I don’t miss doing two shows. Do I miss spending more time here? I love spending time here. Paris truly is the crossroads of fashion. Fashion is still the national sport of France. In New York, when the shows are going on, you’re never going to hear a cabdriver say, “Oh, Michael Kors’ show just let out. They’re all going to Proenza.” In Paris, everyone knows everything. You can get into a dissertation with a waiter, who will say, “The Rykiel anniversary was fabulous.” It’s just part of life here. So, of course, for a designer, to be in a place where people love fashion that much and they’re not shocked by it or depressed by it, that I miss. But doing two shows every season, I do not miss.

WWD: You’re celebrating the 30th anniversary of Michael Kors with a dinner at Ambassador Rivkin’s residence, and in New York, you chose a party at The Carlyle. You’re so good at being you. You didn’t want to go to the Top of The Standard.
I think the greatest thing about being around for more than a nanosecond is really knowing yourself, knowing what makes you tick as a person, as a designer. I always joke, when I started having fashion shows in the Eighties, we all put our name up on the back wall.

WWD: That was the branding.
That was the branding, and now, very few people do it. And, quite honestly, you shouldn’t have to put the name up. You should get the vibe of [the designer], which doesn’t mean it has to be the same show every time. Same thing with a store: You should walk in and get the flavor and attitude of the designer. No matter how big we are, to me, it’s still personal.…To cut through the noise, you have to be honest. When we decided to have this dinner in Paris, I said, “I was kind of the American in Paris while I was here.” I was eating a cheeseburger at Joe Allen but totally enraptured in Paris. And what could be more personal and more along the lines of that combination than to have dinner at the ambassador’s residence?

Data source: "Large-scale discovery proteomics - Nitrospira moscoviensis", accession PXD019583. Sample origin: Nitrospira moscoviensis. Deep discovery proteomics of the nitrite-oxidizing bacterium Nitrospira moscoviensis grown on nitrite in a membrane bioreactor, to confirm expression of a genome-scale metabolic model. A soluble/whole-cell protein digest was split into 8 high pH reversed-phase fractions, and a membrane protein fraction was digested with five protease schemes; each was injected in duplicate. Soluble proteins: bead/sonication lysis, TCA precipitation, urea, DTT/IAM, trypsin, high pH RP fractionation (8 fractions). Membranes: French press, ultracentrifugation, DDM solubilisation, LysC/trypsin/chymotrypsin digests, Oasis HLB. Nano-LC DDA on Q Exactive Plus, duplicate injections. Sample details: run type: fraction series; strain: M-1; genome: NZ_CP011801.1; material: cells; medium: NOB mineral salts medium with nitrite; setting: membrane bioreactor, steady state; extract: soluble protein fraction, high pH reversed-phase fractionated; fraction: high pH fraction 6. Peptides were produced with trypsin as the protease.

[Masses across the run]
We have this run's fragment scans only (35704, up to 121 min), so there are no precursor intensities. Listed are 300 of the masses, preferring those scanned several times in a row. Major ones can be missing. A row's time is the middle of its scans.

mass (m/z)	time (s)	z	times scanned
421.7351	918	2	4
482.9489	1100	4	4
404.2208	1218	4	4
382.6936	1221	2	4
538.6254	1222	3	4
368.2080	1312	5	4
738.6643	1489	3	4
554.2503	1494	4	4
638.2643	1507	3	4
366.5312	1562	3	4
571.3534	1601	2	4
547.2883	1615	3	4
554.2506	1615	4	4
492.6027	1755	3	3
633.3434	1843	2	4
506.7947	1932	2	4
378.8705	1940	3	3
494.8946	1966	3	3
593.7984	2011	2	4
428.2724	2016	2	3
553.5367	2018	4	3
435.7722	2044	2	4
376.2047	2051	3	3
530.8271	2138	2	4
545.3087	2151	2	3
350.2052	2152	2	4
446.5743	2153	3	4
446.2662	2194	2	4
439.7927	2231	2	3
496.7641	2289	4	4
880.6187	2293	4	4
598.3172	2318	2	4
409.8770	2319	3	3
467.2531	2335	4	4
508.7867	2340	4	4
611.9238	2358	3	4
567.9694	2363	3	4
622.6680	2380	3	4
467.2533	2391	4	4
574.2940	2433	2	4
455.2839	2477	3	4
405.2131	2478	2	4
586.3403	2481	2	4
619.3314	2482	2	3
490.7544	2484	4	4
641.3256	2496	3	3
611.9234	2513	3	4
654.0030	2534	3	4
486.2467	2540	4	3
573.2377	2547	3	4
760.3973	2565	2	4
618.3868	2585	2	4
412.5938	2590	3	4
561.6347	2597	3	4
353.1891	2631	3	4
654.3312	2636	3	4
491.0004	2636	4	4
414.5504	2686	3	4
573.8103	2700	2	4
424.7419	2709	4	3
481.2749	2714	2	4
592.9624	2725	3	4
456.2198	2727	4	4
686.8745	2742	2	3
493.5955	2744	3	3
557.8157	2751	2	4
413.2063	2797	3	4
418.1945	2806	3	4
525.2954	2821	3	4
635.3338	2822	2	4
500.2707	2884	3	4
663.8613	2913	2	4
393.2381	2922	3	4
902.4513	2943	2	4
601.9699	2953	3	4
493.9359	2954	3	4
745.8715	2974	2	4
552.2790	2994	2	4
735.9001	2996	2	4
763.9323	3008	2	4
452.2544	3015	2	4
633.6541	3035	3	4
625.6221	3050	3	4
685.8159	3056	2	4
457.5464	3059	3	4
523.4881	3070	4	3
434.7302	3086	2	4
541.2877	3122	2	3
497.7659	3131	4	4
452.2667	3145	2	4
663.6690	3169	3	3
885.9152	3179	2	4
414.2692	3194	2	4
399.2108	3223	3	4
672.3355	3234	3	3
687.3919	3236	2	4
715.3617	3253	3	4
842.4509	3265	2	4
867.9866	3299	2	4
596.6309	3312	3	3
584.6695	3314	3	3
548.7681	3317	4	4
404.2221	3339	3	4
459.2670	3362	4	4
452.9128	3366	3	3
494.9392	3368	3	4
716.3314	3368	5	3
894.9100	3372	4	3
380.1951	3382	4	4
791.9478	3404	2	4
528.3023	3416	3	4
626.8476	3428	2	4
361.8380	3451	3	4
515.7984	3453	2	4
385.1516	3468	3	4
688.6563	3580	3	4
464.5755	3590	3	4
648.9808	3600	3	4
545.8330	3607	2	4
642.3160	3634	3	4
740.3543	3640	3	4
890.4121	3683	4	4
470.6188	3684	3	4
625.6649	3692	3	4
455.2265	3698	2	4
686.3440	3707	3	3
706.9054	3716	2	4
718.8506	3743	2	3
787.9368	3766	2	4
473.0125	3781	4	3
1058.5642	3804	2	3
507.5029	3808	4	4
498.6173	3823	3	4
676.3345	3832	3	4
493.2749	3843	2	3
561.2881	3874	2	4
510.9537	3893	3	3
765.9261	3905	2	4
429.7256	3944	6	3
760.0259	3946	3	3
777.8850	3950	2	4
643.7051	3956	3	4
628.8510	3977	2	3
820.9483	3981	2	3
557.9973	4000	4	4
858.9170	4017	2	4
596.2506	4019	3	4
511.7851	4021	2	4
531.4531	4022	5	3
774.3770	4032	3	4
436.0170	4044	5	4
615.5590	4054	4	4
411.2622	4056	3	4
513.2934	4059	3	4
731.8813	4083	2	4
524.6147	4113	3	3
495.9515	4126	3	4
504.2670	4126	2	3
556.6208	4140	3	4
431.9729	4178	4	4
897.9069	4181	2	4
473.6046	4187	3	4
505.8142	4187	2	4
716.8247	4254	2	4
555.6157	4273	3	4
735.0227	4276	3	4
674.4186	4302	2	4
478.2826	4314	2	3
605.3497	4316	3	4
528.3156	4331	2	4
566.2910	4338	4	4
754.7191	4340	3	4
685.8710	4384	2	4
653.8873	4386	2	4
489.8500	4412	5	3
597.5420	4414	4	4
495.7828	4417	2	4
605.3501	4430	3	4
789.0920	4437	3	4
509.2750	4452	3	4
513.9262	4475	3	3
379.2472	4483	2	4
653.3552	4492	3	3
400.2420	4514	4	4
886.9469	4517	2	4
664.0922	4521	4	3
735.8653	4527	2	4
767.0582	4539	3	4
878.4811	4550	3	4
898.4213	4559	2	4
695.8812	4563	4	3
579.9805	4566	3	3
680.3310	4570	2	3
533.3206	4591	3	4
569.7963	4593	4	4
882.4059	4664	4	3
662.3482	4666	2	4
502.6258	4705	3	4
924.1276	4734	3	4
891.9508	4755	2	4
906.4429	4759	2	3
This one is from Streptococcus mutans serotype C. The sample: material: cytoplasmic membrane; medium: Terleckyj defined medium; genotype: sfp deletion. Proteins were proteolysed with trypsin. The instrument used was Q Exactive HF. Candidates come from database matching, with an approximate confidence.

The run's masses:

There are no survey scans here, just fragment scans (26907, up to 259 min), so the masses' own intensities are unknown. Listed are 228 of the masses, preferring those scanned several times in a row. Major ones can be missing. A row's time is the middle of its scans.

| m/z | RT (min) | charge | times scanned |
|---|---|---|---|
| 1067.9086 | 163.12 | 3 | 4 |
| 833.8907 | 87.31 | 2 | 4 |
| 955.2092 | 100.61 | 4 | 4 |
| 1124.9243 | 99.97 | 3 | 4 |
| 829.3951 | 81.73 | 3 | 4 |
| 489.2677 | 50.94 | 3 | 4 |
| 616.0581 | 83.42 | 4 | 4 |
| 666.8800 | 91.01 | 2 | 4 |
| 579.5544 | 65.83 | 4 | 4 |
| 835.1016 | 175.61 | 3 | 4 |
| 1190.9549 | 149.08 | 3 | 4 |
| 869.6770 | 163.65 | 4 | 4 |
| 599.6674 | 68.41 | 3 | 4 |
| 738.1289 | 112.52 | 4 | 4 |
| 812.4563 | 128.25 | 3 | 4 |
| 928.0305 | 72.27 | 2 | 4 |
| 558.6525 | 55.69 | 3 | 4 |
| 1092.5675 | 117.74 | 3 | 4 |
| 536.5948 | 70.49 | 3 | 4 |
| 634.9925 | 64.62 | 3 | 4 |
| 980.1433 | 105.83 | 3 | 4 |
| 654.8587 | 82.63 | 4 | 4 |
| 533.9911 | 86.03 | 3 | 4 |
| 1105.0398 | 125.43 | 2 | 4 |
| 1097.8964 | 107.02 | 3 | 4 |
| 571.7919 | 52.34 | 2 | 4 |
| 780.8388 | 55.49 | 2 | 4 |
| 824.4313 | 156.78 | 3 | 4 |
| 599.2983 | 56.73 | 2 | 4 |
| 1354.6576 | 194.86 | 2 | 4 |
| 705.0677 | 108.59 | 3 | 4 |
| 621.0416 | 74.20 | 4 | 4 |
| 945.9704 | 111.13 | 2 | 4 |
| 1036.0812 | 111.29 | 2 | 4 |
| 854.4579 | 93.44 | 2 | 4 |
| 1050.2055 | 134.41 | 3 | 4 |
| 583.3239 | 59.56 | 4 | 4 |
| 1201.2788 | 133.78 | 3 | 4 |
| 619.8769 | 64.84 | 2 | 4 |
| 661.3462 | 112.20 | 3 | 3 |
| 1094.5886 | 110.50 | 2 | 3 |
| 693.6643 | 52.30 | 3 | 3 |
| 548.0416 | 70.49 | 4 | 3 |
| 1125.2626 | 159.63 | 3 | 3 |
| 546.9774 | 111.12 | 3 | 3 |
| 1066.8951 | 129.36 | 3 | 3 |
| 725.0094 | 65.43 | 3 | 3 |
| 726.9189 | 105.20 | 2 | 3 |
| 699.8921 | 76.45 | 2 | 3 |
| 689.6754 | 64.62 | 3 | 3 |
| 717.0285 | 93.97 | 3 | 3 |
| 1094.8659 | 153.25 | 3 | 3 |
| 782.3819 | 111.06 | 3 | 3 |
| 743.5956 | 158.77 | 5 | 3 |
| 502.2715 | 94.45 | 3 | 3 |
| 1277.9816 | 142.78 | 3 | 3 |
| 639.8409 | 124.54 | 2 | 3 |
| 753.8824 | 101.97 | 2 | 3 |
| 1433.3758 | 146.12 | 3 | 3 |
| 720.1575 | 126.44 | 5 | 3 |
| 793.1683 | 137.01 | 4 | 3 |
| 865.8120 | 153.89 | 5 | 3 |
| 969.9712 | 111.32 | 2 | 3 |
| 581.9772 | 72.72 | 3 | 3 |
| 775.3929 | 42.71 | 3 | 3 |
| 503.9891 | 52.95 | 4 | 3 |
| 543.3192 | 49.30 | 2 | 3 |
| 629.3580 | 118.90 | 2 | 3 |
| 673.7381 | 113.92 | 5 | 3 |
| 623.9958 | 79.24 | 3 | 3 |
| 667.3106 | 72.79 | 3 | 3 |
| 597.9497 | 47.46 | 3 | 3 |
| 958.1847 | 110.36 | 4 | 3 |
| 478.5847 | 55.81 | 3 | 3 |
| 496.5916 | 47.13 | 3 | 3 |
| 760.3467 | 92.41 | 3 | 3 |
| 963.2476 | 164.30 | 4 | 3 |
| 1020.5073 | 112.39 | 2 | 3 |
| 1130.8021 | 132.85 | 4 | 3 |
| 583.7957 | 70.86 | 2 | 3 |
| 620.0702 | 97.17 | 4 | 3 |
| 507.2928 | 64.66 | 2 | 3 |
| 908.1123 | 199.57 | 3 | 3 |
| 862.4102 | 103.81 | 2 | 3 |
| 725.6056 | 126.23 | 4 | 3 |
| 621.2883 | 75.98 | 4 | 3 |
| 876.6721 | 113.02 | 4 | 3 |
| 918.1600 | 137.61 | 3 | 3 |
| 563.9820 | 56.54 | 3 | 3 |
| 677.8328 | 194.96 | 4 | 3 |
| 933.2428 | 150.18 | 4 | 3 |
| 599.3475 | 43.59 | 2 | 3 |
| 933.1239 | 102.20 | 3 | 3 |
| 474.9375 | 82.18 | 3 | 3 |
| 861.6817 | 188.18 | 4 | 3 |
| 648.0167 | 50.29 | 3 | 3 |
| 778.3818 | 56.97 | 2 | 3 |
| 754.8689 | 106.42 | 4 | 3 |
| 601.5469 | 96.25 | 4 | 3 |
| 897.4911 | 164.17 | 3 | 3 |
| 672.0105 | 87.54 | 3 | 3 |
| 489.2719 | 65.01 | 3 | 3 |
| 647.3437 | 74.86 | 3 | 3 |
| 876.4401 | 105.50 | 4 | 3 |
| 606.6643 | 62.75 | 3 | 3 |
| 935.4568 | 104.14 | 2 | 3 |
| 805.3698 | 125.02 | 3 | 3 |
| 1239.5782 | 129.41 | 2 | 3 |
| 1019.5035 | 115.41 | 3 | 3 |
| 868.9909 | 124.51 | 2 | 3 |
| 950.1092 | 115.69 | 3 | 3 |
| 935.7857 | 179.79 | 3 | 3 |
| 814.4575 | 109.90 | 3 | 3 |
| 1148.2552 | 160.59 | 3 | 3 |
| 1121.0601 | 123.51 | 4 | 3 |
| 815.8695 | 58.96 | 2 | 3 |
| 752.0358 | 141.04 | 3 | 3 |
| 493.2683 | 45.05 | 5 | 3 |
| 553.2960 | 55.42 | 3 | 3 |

WWD: All about authenticity.
If you’re authentic, people do trust you. You have to be authentic, but at the same time surprise them, throw them a curveball. And you know, the customers throw us a curveball, too. My customer’s not someone who usually loves long, but this spring, she bought it. “She will never, ever” — yes she will. So you always have to, within your framework of what’s authentic, still try new things.

WWD: You’ve seen a lot in 30 years. What are the biggest changes and what’s the same?